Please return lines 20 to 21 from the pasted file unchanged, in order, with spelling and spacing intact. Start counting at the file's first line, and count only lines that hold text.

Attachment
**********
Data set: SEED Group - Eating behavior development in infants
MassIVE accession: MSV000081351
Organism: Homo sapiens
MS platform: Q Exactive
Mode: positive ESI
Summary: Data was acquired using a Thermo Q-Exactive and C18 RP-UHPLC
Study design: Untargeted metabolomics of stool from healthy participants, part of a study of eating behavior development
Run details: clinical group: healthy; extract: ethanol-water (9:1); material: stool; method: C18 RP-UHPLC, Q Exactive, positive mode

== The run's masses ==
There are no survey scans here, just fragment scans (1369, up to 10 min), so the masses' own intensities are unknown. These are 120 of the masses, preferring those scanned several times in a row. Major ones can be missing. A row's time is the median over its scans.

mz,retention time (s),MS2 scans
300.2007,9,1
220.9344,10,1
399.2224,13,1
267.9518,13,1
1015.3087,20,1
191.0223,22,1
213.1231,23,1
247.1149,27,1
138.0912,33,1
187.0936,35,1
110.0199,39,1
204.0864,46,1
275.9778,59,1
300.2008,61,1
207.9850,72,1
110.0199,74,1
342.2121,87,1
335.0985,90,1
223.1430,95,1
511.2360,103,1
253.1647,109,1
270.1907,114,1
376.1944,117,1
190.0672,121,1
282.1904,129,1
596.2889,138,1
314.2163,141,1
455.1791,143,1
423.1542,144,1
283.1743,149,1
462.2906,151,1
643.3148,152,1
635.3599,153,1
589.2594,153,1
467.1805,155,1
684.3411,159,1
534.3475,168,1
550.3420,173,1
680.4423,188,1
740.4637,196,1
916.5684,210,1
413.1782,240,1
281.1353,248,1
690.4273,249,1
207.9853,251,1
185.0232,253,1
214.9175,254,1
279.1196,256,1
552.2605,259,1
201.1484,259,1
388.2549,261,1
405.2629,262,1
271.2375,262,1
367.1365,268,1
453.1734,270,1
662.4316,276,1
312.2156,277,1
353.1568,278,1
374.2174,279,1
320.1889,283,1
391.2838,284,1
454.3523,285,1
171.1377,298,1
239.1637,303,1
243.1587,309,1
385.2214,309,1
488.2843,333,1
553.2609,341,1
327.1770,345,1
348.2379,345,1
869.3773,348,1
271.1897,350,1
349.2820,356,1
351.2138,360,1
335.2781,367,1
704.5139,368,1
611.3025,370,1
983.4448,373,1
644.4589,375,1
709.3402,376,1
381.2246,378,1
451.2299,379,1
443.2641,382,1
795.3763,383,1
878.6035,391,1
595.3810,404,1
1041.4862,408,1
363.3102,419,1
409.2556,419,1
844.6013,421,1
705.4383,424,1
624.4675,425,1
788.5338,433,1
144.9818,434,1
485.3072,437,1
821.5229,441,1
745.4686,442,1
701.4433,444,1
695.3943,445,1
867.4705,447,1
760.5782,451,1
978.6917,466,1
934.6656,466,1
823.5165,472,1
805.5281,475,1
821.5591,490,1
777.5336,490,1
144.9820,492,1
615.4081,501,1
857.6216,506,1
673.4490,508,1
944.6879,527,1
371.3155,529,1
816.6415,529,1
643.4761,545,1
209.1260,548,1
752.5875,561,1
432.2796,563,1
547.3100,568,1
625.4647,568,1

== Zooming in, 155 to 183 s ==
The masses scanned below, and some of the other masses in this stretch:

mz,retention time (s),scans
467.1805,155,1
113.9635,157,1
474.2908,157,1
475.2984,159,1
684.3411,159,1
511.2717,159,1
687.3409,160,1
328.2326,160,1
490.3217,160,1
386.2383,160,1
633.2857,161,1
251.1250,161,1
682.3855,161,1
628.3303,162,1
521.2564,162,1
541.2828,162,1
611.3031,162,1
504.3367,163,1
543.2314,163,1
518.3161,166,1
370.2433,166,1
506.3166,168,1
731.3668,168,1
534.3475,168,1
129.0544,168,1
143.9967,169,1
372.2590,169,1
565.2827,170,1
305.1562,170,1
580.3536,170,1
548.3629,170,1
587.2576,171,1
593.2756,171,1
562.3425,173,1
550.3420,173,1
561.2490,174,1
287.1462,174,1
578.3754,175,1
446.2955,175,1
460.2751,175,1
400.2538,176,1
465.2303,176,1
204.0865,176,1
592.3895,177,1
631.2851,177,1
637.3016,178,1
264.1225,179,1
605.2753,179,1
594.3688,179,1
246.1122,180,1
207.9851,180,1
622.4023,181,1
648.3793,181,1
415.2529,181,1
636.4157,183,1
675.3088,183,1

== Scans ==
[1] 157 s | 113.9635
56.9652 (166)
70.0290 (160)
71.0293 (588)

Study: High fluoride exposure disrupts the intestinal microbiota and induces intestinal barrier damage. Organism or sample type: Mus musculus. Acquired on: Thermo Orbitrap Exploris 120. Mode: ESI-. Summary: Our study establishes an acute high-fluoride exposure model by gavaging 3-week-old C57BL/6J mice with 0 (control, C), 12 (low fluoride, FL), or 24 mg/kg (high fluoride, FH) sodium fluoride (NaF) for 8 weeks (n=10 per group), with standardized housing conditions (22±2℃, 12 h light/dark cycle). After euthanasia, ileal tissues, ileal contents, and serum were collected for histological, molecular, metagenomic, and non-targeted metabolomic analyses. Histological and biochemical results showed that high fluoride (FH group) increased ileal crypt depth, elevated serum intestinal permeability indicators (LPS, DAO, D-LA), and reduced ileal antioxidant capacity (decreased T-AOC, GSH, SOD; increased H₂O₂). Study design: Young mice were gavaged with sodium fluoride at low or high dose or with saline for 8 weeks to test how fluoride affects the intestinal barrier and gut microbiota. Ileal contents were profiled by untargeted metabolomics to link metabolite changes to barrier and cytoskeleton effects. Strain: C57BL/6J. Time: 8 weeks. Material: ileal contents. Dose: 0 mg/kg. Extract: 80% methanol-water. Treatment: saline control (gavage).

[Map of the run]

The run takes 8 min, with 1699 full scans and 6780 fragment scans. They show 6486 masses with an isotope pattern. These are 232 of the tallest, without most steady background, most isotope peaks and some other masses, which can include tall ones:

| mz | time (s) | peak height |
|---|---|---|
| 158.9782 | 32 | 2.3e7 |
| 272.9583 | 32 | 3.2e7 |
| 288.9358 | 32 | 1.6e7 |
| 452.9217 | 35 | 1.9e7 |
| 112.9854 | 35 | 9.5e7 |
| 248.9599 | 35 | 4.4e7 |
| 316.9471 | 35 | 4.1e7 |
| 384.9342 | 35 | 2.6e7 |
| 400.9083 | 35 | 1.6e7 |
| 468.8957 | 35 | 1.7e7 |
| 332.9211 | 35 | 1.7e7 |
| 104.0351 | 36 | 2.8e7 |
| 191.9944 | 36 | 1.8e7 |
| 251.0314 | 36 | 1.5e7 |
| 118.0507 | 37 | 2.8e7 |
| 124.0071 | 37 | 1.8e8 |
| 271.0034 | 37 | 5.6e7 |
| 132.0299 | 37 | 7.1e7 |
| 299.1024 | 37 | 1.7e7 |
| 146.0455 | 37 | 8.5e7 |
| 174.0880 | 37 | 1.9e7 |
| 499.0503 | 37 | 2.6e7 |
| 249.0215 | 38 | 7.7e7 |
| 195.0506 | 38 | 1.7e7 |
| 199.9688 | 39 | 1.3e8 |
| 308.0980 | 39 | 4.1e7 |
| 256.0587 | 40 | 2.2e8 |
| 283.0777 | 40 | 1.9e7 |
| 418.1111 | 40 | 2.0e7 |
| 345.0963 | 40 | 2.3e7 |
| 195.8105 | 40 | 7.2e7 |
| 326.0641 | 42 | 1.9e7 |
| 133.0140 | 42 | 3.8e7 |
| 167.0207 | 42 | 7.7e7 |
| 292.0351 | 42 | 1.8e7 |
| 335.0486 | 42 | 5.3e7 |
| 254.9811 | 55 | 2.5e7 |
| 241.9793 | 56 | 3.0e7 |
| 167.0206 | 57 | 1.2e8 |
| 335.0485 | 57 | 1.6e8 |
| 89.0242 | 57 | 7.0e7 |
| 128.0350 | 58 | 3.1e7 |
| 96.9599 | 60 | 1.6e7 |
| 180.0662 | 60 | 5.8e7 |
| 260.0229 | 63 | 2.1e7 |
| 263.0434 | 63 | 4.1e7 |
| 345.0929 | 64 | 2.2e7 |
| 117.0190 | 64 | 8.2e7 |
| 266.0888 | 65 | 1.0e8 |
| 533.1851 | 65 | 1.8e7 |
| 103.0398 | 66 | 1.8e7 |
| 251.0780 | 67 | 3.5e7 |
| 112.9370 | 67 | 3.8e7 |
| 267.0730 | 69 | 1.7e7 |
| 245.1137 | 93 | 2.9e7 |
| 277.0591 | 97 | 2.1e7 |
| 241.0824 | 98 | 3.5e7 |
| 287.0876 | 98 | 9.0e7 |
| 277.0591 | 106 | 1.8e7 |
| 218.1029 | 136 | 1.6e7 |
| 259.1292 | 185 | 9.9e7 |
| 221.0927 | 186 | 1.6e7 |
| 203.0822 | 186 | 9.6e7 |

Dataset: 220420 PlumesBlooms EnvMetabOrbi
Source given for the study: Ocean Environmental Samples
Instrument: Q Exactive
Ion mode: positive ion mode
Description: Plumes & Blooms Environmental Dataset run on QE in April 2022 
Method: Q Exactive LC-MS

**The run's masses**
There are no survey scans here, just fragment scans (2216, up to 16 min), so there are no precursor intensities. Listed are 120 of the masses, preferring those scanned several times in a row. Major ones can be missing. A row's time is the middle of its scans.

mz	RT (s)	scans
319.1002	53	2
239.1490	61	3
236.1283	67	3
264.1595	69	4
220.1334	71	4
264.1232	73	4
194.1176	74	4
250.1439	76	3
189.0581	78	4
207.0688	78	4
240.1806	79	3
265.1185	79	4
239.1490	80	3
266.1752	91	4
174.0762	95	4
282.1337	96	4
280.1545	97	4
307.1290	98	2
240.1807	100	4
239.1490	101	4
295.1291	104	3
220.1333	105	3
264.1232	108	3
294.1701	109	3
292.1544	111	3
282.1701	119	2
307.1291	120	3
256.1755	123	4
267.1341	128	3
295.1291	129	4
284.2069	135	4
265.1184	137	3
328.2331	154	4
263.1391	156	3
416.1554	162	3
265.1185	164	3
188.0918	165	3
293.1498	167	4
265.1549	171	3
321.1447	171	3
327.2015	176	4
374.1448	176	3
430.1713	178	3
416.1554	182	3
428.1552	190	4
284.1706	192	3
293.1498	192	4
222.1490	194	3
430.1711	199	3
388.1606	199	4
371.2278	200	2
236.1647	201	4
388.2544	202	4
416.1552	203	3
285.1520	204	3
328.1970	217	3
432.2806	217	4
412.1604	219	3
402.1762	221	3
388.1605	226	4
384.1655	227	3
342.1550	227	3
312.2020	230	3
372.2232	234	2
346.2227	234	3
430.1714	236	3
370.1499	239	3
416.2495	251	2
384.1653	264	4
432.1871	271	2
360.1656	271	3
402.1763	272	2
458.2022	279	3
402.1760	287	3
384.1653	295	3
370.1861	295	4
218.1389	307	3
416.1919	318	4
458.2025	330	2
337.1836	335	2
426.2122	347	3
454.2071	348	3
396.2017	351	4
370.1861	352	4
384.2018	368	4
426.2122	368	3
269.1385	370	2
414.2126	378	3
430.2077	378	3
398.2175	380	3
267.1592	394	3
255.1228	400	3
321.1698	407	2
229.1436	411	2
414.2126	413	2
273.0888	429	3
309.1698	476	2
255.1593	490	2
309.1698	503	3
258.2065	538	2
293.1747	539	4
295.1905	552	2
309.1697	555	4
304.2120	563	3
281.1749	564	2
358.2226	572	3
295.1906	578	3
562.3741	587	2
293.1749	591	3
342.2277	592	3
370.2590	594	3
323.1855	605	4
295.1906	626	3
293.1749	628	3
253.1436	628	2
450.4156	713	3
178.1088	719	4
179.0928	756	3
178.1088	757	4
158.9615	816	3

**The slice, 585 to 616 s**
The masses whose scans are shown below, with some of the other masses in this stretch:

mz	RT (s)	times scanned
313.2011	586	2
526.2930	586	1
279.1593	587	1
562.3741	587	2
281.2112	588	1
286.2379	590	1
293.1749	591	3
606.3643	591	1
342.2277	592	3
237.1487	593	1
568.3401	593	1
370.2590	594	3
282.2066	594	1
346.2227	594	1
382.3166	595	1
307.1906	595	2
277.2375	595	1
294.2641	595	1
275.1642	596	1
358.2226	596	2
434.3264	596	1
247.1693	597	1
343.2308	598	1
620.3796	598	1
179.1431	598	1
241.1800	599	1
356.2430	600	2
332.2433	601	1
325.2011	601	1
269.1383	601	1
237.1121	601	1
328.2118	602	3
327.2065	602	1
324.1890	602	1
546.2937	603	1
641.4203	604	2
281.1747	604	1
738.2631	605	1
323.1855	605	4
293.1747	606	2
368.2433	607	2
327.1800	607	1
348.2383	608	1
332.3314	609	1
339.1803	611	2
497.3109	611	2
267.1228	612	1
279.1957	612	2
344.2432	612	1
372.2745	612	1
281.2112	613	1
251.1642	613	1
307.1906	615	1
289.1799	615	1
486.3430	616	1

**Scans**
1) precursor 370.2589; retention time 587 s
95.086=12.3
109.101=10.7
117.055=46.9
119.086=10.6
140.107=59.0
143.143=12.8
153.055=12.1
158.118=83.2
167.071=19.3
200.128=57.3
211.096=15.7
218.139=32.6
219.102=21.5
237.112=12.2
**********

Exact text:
138.0912,33,1
187.0936,35,1